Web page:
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I often do stories on different frauds or lawsuits in the investment industry. You can rarely find information about court cases on Google. If a newspaper or blog picked up the story, then you’ll see some naughty bits, but the full Monty will be hidden in the courthouse website, behind a paywall. It is public information, however, so you don’t have to be a lawyer to use it.

What you do is go straight to the courthouse’s website. For example, suppose a disgruntled ex-convict threatens to sue you in Los Angeles Superior Court because he doesn’t like that you reported on his case. Well, you can to to the court’s website, register, and search for the party’s name. The fee is $4.75 per search in LA, charged to your credit card.

For federal court, the system to use is PACER. The fee is just $0.10 per page (although some cases have hundreds or thousands of pages). Each court has its own data repository, so first you have to find out where the case is located. Still, there is a lot of good stuff here.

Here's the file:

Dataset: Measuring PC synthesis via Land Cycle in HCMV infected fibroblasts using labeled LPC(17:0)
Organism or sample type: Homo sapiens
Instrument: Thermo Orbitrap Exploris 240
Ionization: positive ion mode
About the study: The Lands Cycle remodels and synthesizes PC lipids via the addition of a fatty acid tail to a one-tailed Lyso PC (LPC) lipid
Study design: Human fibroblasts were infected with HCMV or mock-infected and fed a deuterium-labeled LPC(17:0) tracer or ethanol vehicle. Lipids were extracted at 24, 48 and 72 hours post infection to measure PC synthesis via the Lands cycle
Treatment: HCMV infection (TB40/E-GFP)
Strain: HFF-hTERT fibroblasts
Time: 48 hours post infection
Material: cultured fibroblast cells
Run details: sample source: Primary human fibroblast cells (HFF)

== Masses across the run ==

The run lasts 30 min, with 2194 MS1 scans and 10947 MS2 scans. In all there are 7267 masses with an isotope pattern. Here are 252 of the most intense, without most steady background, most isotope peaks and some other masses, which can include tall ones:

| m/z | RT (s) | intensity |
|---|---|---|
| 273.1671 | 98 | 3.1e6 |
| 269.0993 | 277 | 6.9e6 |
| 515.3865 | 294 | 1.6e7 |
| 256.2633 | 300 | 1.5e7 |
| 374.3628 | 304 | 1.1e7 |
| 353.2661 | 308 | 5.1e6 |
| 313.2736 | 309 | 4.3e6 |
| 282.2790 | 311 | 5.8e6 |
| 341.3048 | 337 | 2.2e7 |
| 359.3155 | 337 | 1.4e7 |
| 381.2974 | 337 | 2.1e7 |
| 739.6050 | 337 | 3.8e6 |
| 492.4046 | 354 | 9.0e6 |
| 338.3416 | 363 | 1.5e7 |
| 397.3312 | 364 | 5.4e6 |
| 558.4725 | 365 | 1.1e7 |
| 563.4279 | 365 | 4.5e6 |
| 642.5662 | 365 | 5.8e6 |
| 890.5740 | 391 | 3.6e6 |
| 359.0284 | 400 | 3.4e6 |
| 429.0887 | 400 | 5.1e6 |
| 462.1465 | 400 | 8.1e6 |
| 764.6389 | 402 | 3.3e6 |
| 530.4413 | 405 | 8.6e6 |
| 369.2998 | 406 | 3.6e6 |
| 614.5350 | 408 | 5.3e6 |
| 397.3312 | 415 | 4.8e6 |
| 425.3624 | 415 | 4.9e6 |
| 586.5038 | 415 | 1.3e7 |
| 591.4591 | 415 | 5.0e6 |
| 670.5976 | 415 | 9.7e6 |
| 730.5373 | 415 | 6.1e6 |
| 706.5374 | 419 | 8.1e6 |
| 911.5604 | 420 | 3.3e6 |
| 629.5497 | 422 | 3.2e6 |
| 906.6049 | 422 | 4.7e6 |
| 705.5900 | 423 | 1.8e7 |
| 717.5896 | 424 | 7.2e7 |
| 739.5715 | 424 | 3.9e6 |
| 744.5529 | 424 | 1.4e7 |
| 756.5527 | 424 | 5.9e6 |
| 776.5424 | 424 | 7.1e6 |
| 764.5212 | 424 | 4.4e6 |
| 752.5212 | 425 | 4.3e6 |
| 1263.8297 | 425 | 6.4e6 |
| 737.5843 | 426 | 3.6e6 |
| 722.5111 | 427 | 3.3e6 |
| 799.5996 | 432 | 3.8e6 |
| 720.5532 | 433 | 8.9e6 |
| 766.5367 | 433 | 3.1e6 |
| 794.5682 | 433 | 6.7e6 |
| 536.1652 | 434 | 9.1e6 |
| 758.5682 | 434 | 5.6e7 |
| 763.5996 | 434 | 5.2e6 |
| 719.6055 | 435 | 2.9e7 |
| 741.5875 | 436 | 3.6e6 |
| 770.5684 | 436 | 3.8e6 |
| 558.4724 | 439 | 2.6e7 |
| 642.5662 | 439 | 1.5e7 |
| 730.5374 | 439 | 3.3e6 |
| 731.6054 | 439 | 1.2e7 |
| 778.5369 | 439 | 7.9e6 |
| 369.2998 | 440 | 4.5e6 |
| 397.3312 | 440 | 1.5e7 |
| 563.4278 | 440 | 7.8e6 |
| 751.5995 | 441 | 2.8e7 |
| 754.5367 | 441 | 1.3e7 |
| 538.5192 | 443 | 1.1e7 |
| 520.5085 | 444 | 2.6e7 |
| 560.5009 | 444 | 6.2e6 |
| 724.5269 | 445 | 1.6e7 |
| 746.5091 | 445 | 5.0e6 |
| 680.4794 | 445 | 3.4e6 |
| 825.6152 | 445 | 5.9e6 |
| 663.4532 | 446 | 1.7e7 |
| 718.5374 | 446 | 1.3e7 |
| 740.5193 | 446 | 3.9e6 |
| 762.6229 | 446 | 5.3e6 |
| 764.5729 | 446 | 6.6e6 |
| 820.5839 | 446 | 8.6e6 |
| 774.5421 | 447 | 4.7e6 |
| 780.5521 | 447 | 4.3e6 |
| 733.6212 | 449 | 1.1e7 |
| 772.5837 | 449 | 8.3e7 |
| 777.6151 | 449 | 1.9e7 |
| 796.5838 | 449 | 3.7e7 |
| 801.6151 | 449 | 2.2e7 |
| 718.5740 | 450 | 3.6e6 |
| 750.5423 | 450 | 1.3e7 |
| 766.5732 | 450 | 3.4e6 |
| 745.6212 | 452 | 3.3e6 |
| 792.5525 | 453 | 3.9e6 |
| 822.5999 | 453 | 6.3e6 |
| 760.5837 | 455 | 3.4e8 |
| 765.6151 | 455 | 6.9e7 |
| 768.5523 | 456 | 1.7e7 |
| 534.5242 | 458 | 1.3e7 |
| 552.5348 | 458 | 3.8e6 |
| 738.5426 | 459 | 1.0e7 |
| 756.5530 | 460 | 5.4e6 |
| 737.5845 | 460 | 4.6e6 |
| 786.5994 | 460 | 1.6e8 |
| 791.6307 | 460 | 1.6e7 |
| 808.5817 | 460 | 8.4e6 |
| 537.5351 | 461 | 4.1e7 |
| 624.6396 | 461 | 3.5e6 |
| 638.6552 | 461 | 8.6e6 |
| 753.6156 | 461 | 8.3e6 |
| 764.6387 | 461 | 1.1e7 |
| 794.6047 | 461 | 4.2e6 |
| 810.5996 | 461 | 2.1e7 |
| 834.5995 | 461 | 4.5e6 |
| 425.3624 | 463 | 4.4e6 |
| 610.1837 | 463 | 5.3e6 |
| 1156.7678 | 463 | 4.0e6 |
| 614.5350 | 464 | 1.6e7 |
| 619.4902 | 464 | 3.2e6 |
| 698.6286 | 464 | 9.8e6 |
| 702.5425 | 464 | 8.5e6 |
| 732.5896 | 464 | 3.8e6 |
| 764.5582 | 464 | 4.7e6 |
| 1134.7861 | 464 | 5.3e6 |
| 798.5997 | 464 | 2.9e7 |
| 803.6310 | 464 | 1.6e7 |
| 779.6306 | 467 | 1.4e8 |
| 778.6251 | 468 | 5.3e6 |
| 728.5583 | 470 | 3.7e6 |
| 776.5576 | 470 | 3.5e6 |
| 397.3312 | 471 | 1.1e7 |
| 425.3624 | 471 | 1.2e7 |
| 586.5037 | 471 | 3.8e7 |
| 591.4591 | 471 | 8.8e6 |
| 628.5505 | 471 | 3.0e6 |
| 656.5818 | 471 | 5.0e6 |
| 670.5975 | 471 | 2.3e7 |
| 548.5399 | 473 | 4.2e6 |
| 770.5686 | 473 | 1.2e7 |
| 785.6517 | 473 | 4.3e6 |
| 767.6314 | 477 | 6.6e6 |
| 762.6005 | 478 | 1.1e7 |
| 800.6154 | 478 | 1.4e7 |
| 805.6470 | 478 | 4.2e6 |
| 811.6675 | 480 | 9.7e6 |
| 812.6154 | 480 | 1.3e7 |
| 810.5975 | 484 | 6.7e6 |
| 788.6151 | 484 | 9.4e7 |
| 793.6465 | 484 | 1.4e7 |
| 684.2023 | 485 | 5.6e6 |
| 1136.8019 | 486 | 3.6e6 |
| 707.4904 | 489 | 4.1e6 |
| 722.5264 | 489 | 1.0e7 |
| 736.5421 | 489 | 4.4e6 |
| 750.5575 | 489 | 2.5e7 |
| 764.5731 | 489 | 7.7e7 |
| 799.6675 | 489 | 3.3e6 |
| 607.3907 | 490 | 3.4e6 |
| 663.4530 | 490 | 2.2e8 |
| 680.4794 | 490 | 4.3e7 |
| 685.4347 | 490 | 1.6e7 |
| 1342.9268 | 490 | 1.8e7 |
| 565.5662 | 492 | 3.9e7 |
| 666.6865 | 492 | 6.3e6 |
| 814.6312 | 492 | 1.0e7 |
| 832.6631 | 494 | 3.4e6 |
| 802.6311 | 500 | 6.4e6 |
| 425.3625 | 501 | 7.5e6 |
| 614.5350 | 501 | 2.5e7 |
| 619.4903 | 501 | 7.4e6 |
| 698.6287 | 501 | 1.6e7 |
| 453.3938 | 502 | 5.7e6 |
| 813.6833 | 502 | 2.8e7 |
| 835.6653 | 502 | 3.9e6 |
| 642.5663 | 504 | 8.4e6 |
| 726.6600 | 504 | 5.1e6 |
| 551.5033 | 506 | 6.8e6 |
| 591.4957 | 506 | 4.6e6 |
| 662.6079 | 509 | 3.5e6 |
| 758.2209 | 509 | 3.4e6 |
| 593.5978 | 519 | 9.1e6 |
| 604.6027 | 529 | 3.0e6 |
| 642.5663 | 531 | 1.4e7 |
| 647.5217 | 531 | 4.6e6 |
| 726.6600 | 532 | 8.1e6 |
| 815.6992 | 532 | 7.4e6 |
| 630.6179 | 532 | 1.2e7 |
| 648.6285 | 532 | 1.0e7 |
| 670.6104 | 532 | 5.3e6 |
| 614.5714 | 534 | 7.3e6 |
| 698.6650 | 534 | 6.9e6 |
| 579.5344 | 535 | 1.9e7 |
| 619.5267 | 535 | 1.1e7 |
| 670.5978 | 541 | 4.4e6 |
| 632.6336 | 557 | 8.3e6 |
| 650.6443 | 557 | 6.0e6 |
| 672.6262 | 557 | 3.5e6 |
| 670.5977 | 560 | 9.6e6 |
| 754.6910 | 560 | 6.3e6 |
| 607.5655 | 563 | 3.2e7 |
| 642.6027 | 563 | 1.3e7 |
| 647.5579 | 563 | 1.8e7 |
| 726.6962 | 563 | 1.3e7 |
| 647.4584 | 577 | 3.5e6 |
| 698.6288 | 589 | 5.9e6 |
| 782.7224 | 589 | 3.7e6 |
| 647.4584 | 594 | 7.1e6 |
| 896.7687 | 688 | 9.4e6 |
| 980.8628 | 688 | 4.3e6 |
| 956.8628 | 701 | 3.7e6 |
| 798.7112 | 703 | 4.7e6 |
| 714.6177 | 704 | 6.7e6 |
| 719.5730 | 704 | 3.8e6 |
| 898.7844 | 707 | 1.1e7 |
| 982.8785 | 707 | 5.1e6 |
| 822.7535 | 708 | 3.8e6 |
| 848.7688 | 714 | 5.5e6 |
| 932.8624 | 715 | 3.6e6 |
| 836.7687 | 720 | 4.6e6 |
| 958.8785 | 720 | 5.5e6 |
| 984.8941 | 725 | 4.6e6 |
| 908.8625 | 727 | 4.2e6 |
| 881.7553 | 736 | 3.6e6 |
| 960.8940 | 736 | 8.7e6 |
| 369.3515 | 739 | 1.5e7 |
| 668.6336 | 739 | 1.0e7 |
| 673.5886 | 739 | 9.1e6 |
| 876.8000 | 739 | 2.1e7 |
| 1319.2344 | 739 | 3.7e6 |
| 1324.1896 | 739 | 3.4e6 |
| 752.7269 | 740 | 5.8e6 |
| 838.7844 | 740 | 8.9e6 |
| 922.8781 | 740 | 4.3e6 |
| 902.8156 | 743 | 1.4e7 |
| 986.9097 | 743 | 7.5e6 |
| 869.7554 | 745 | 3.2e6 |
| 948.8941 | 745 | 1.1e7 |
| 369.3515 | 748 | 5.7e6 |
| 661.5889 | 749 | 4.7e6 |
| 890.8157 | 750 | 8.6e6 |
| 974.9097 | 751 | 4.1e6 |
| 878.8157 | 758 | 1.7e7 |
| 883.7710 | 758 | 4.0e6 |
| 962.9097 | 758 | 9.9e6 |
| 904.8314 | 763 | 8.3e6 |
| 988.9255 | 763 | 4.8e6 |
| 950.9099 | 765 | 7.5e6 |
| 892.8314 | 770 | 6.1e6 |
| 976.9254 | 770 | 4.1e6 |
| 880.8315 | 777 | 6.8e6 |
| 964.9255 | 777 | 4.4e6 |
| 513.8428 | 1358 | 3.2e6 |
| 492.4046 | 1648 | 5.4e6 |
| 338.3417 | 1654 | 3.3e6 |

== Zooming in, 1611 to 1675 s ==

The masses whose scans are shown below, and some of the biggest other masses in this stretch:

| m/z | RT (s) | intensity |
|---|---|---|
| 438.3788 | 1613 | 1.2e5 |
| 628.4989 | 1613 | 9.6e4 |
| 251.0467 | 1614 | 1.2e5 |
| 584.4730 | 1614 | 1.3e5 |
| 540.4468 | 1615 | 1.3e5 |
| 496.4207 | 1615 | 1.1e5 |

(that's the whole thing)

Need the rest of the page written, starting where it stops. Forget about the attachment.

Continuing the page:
In some jurisdictions, especially smaller counties, you may have to go down to the courthouse yourself. You will also need to go to the courthouse to read transcripts. In most courts, one transcript is kept on file, and anyone wanting additional copies has to buy them directly from the court reporter.

The most important point is this: just because you can’t find it on Google doesn’t mean it doesn’t exist. You can find tons of great public information available behind paywalls, once you know where to look. A neighbor who is a lawyer explained PACER to me, and I’m glad he did.

Likewise, just because you can find something on Google doesn’t mean that it’s real. Years ago, I had an editor assign me a story about people in a particular profession who became CEOs. I couldn’t find anyone, and he was surprised. After all, when he Googled “occupation” and “CEO”, he got thousands of hits!

However, I Googled “CEO” and “puppies”, and got even more hits. Google is wonderful, but it isn’t perfect.